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Mvt Occupant Pregnancy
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Mvt Occupant Pregnancy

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Educating pregnant women on the correct method of using a motor vehicle restraint system and th risks of being unrestrained

Educating pregnant women on the correct method of using a motor vehicle restraint system and th risks of being unrestrained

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  • 1. Motor Vehicle Occupant Safety During Pregnancy James M. DeCarli, MPA, MPH, CHES Research Analyst III/Behavioral Sciences Injury & Violence Prevention Program Department of Public, Los Angeles County
  • 2. Should You Wear Your Seat Belt While Pregnant? Yes, always wear a seat belt. Wearing your seat belt protects you and your baby. The most common reason a fetus dies after a car crash is because the mother dies. Be sure to wear your seat belt correctly: The lap and shoulder belts keep you from being thrown from the car. The shoulder strap also keeps the pressure of your body off of the baby after a crash. You should wear a seat belt no matter where you sit in the car.
  • 3. Motor Vehicle Occupant Injuries The leading cause of death for US residents between the ages of 15 and 44 is motor vehicle accidents. Pregnant women and their babies are particularly vulnerable to complications associated with motor vehicle accidents. Depending upon the severity of the trauma, women may be at risk for miscarriage, preterm labor, premature rupture of the membranes, and placental separation (abruption), as well as complications sustained from blood clots, fractures, and internal injuries to vital organs. The stress and anxiety encountered after such trauma is frightening for both the woman and her family.
  • 4. Motor Vehicle Occupant Injuries Studies show that only 68 percent of pregnant women reported using seat belts correctly (Pearlman, 1996). Additionally, nearly 20% stated that they rarely or never used seat belts during their pregnancy. Many women have concerns about how to wear a seat belt when they're pregnant โ€” and with good reason! When lap belts are improperly worn (over the dome of the uterus), they can significantly increase pressure on the baby and may possibly lead to fetal injury.
  • 5. Anatomic Changes During Pregnancy 1st Trimester: Uterus is thick walled Provide considerable fetal protection 2nd Trimester: Uterus is more exposed But fetus is mobile and cushioned by amniotic fluid 3RD Trimester: Uterus is large and thin walled Less fetal protection Head in pelvis (exposed to pelvic injury)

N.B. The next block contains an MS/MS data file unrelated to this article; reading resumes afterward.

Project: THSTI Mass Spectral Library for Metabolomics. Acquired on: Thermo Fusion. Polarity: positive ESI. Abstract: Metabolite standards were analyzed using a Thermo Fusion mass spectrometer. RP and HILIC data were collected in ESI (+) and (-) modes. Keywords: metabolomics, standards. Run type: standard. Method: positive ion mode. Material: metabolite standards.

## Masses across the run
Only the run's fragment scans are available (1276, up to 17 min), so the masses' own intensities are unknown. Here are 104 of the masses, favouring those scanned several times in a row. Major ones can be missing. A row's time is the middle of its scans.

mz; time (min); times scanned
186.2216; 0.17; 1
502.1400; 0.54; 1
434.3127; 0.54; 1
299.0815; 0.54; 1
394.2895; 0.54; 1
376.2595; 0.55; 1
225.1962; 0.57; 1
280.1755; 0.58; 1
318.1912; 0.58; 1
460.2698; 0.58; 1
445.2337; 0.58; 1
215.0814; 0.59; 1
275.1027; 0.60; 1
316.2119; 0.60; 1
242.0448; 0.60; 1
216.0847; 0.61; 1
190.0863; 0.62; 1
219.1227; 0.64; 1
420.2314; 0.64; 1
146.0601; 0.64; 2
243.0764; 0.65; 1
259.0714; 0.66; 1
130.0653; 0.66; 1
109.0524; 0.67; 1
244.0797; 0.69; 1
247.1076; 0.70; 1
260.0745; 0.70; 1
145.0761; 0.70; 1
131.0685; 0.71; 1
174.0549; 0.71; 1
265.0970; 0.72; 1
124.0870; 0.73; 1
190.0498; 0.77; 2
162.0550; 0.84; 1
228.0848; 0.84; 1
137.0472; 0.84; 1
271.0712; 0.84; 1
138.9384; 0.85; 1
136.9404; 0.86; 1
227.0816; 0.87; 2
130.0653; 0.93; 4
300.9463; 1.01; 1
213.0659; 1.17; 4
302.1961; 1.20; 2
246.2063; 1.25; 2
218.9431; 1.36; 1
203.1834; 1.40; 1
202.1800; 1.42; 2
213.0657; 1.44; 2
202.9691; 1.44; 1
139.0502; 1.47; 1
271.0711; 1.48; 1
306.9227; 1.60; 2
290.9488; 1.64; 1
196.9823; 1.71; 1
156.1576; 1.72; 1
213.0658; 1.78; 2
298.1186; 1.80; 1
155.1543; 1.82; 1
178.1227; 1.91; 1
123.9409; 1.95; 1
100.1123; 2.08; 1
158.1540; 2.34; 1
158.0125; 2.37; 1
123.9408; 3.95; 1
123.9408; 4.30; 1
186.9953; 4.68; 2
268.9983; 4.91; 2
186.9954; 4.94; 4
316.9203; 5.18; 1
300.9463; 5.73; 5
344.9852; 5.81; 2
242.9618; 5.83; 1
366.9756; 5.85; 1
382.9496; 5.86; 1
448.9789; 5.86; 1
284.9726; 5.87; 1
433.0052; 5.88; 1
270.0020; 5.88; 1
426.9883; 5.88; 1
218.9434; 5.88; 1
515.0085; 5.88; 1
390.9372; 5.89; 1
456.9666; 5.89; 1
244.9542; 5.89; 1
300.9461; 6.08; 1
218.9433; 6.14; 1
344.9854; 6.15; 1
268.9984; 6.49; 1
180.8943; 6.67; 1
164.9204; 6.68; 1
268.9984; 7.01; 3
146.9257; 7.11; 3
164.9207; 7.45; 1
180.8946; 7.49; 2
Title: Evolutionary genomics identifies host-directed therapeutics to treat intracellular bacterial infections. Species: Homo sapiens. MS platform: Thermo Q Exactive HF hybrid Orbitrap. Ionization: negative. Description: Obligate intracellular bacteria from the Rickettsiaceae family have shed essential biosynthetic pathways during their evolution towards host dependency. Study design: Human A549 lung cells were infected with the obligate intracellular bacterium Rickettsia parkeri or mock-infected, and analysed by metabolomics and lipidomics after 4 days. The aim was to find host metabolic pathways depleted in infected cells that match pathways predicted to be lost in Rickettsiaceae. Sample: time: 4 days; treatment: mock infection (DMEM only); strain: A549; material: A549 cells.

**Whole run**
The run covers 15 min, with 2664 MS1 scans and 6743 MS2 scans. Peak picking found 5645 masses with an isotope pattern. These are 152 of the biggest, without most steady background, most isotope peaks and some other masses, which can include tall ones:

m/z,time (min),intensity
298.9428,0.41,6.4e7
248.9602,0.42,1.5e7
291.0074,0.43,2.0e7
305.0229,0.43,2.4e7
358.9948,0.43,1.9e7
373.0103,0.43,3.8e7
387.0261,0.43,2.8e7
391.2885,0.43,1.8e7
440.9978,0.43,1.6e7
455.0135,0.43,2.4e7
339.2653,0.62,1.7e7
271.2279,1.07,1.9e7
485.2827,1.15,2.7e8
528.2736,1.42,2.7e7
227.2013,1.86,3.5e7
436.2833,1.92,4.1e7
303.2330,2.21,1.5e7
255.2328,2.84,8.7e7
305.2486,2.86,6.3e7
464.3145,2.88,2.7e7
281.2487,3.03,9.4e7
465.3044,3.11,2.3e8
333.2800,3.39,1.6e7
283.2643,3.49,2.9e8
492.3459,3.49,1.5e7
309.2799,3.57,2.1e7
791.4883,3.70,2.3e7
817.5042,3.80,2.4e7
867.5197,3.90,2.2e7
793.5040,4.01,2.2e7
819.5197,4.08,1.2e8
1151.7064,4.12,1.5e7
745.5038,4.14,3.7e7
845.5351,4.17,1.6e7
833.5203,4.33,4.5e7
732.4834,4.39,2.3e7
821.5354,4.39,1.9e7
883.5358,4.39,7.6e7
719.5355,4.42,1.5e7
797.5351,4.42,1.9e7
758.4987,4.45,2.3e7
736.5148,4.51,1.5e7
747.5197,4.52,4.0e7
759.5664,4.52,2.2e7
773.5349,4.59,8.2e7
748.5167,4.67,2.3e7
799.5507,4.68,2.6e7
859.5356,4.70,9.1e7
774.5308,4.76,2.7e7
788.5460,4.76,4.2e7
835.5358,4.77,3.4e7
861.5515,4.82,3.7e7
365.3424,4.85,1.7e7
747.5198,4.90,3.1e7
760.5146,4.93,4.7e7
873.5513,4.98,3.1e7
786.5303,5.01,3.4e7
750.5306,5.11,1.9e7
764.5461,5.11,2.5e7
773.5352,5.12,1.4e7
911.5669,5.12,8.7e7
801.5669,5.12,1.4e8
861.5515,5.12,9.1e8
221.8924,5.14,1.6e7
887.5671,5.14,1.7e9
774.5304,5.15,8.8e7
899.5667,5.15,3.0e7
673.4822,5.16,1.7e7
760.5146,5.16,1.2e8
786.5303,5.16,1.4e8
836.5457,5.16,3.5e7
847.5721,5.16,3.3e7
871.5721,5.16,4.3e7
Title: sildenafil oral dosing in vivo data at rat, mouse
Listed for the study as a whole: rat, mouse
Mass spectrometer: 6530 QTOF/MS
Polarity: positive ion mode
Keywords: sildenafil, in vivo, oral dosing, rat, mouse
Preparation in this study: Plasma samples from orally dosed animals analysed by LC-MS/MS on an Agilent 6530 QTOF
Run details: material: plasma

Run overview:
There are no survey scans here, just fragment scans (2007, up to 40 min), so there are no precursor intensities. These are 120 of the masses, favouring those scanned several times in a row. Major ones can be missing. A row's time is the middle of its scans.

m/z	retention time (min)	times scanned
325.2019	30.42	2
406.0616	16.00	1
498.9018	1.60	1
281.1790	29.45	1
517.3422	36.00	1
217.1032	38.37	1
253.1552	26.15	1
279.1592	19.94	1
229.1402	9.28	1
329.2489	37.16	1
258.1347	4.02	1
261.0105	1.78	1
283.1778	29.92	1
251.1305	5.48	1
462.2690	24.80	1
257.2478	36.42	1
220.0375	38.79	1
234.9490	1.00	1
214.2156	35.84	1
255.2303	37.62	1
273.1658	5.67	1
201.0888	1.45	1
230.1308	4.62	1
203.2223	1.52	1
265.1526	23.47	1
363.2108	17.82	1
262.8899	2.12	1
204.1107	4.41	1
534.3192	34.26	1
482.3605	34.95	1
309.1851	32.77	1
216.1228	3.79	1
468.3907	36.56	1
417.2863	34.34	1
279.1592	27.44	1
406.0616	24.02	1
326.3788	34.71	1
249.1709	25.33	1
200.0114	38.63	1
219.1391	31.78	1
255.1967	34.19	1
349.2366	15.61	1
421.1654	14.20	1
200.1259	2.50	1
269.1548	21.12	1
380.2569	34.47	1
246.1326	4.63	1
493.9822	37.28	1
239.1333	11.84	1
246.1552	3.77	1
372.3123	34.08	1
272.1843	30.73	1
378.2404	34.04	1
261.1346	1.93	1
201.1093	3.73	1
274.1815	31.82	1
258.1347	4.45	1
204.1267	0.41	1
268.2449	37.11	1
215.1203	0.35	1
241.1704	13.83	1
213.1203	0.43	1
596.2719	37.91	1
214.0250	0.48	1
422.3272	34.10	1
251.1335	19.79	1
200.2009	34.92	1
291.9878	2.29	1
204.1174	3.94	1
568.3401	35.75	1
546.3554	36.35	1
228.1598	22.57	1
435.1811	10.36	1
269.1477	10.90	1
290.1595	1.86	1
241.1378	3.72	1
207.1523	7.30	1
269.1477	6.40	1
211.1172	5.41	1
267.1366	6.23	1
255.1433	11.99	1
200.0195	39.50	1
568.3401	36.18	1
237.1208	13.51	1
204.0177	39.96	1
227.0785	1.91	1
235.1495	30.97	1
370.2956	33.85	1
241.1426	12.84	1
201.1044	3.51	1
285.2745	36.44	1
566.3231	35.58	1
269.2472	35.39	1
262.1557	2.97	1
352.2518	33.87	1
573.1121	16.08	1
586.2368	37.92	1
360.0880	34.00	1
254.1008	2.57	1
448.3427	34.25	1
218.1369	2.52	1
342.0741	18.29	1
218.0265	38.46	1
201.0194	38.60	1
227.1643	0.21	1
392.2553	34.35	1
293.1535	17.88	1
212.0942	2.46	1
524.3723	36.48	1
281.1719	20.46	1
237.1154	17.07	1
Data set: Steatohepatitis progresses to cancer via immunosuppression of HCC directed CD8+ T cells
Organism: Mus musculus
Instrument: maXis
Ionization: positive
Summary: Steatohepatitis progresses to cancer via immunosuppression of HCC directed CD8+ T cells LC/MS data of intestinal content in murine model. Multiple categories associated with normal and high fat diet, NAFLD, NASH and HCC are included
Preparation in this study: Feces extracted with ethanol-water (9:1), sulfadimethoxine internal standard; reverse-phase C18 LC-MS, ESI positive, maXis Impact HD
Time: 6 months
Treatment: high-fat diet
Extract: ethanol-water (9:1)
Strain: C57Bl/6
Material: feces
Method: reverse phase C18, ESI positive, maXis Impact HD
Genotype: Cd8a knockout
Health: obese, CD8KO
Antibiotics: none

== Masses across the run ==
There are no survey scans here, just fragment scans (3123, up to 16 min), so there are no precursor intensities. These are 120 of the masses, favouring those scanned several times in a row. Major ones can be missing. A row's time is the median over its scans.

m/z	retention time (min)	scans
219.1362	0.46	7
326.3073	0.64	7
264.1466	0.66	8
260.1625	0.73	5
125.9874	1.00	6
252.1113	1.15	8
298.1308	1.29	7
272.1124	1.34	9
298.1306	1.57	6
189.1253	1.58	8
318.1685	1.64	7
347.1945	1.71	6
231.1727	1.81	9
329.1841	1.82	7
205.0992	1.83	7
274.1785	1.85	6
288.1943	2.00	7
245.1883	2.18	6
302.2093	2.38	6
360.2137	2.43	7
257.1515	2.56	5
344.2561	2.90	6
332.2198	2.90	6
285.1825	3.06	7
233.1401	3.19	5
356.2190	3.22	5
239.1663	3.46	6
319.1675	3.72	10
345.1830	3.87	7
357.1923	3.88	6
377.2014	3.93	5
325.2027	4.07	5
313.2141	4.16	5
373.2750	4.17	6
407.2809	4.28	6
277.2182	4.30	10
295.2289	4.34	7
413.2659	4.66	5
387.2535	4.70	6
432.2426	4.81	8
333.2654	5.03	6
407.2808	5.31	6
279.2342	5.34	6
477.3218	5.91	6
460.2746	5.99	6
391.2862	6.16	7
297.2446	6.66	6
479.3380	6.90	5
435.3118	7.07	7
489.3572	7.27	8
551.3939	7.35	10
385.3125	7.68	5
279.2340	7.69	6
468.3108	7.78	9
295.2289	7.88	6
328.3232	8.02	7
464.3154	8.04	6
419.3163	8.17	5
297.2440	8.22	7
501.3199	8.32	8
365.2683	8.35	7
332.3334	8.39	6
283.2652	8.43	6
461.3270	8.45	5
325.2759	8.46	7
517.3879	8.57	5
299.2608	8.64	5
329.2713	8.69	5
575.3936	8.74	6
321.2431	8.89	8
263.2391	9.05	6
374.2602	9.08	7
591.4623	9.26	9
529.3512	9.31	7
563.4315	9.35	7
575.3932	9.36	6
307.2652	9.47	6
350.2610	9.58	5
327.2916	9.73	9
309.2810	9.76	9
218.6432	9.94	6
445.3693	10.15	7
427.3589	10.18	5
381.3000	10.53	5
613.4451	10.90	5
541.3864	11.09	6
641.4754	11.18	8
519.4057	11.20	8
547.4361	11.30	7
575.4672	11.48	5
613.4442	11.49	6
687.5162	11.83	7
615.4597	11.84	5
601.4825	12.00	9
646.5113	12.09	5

• 6. Crash Impact Sequence: Relationship between body motion, uterine pressure & seat belt tension
  • 7. Seat Belt Use During Pregnancy It has been shown that correct seat belt use significantly reduces both maternal and fetal morbidity and mortality following motor vehicle accidents. The American Medical Association and the American College of Obstetricians and Gynecologists recommend pregnant women always wear seat belts while traveling. Pregnant women wearing safety restraints while in motor vehicle crashes have lower rates of personal injury, and of fetal injury and fetal death, than women who aren't buckled up when in a crash.* *Hyde LK, et al. (2003). Effect of motor vehicle crashes on adverse fetal outcomes. Obstetrics and Gynecology, 102(2): 279โ€“286.
  • 8. Correct & Incorrect Use Remember that the Lap Belt should never be positioned on the abdomen, rather on the lap below the abdomen. The Shoulder Belt must never be placed behind or under the arm, but rather diagonally between the breasts.
  • 9. Correct Seat Belt Use The lap strap should go under your belly, across your hips, and flat as possible on your thighs. The shoulder strap should go between your breasts, and off to the side of your belly. The seat belt should fit snugly.
  • 10. Air Bags Air bags are safe and can protect the mother from head injury and the unborn child from injury. The air bags in your car should never be turned off because you are pregnant. Airbags are not a substitute for a seat belt, so always wear your seat belt even if your car has air bags. Remember, both air bags and seat belts work together to protect both the mother and the unborn child in a crash. During a crash without a seat belt, a pregnant women can be thrown into a opening air bag (approximately 200mph). Such a force can injury or kill the mother and her unborn child)
  • 11. Safest Seat Location as Passenger If you are not Driving, the safety location to be seated when pregnant is in the back seat. Injuries from car crashes tend to be less serious to people who are sitting in the back seat, again when buckled up properly. However where a mother sits has not been shown to affect the safety of an unborn baby in a crash. But rear seat location is safest overall.
  • 12. Seating Adjustment If you are driving, move the front seat as far back as possible Your breastbone should be at least 10 inches form the steering wheel or dashboard. As your abdomen grows during pregnancy, more the seat back to keep as much distance as possible (but safe enough, so your feet can operate the vehicle pedals effectively)
  • 13. If you are in a car crash If you are in a car crash, you should see your doctor right away, even if you think you are not hurt. Most injuries to the baby happen within a few hours after a crash. Your doctor needs to check you and your baby as soon as possible after a crash, especially if you are more than six months pregnant. If right after the crash, you have any of the following, call 911: Pain in your belly Blood or fluid leaking from your vagina Contractions
  • 14. Preventive Resources Injury & Violence Prevention Program (IVPP) Website www.ph.lacounty.gov/ivpp National Highway Traffic Safety Administration [www.nhtsa.dot.gov] Questions/Comments: jdecarli@ph.lacounty.gov (213) 351-7888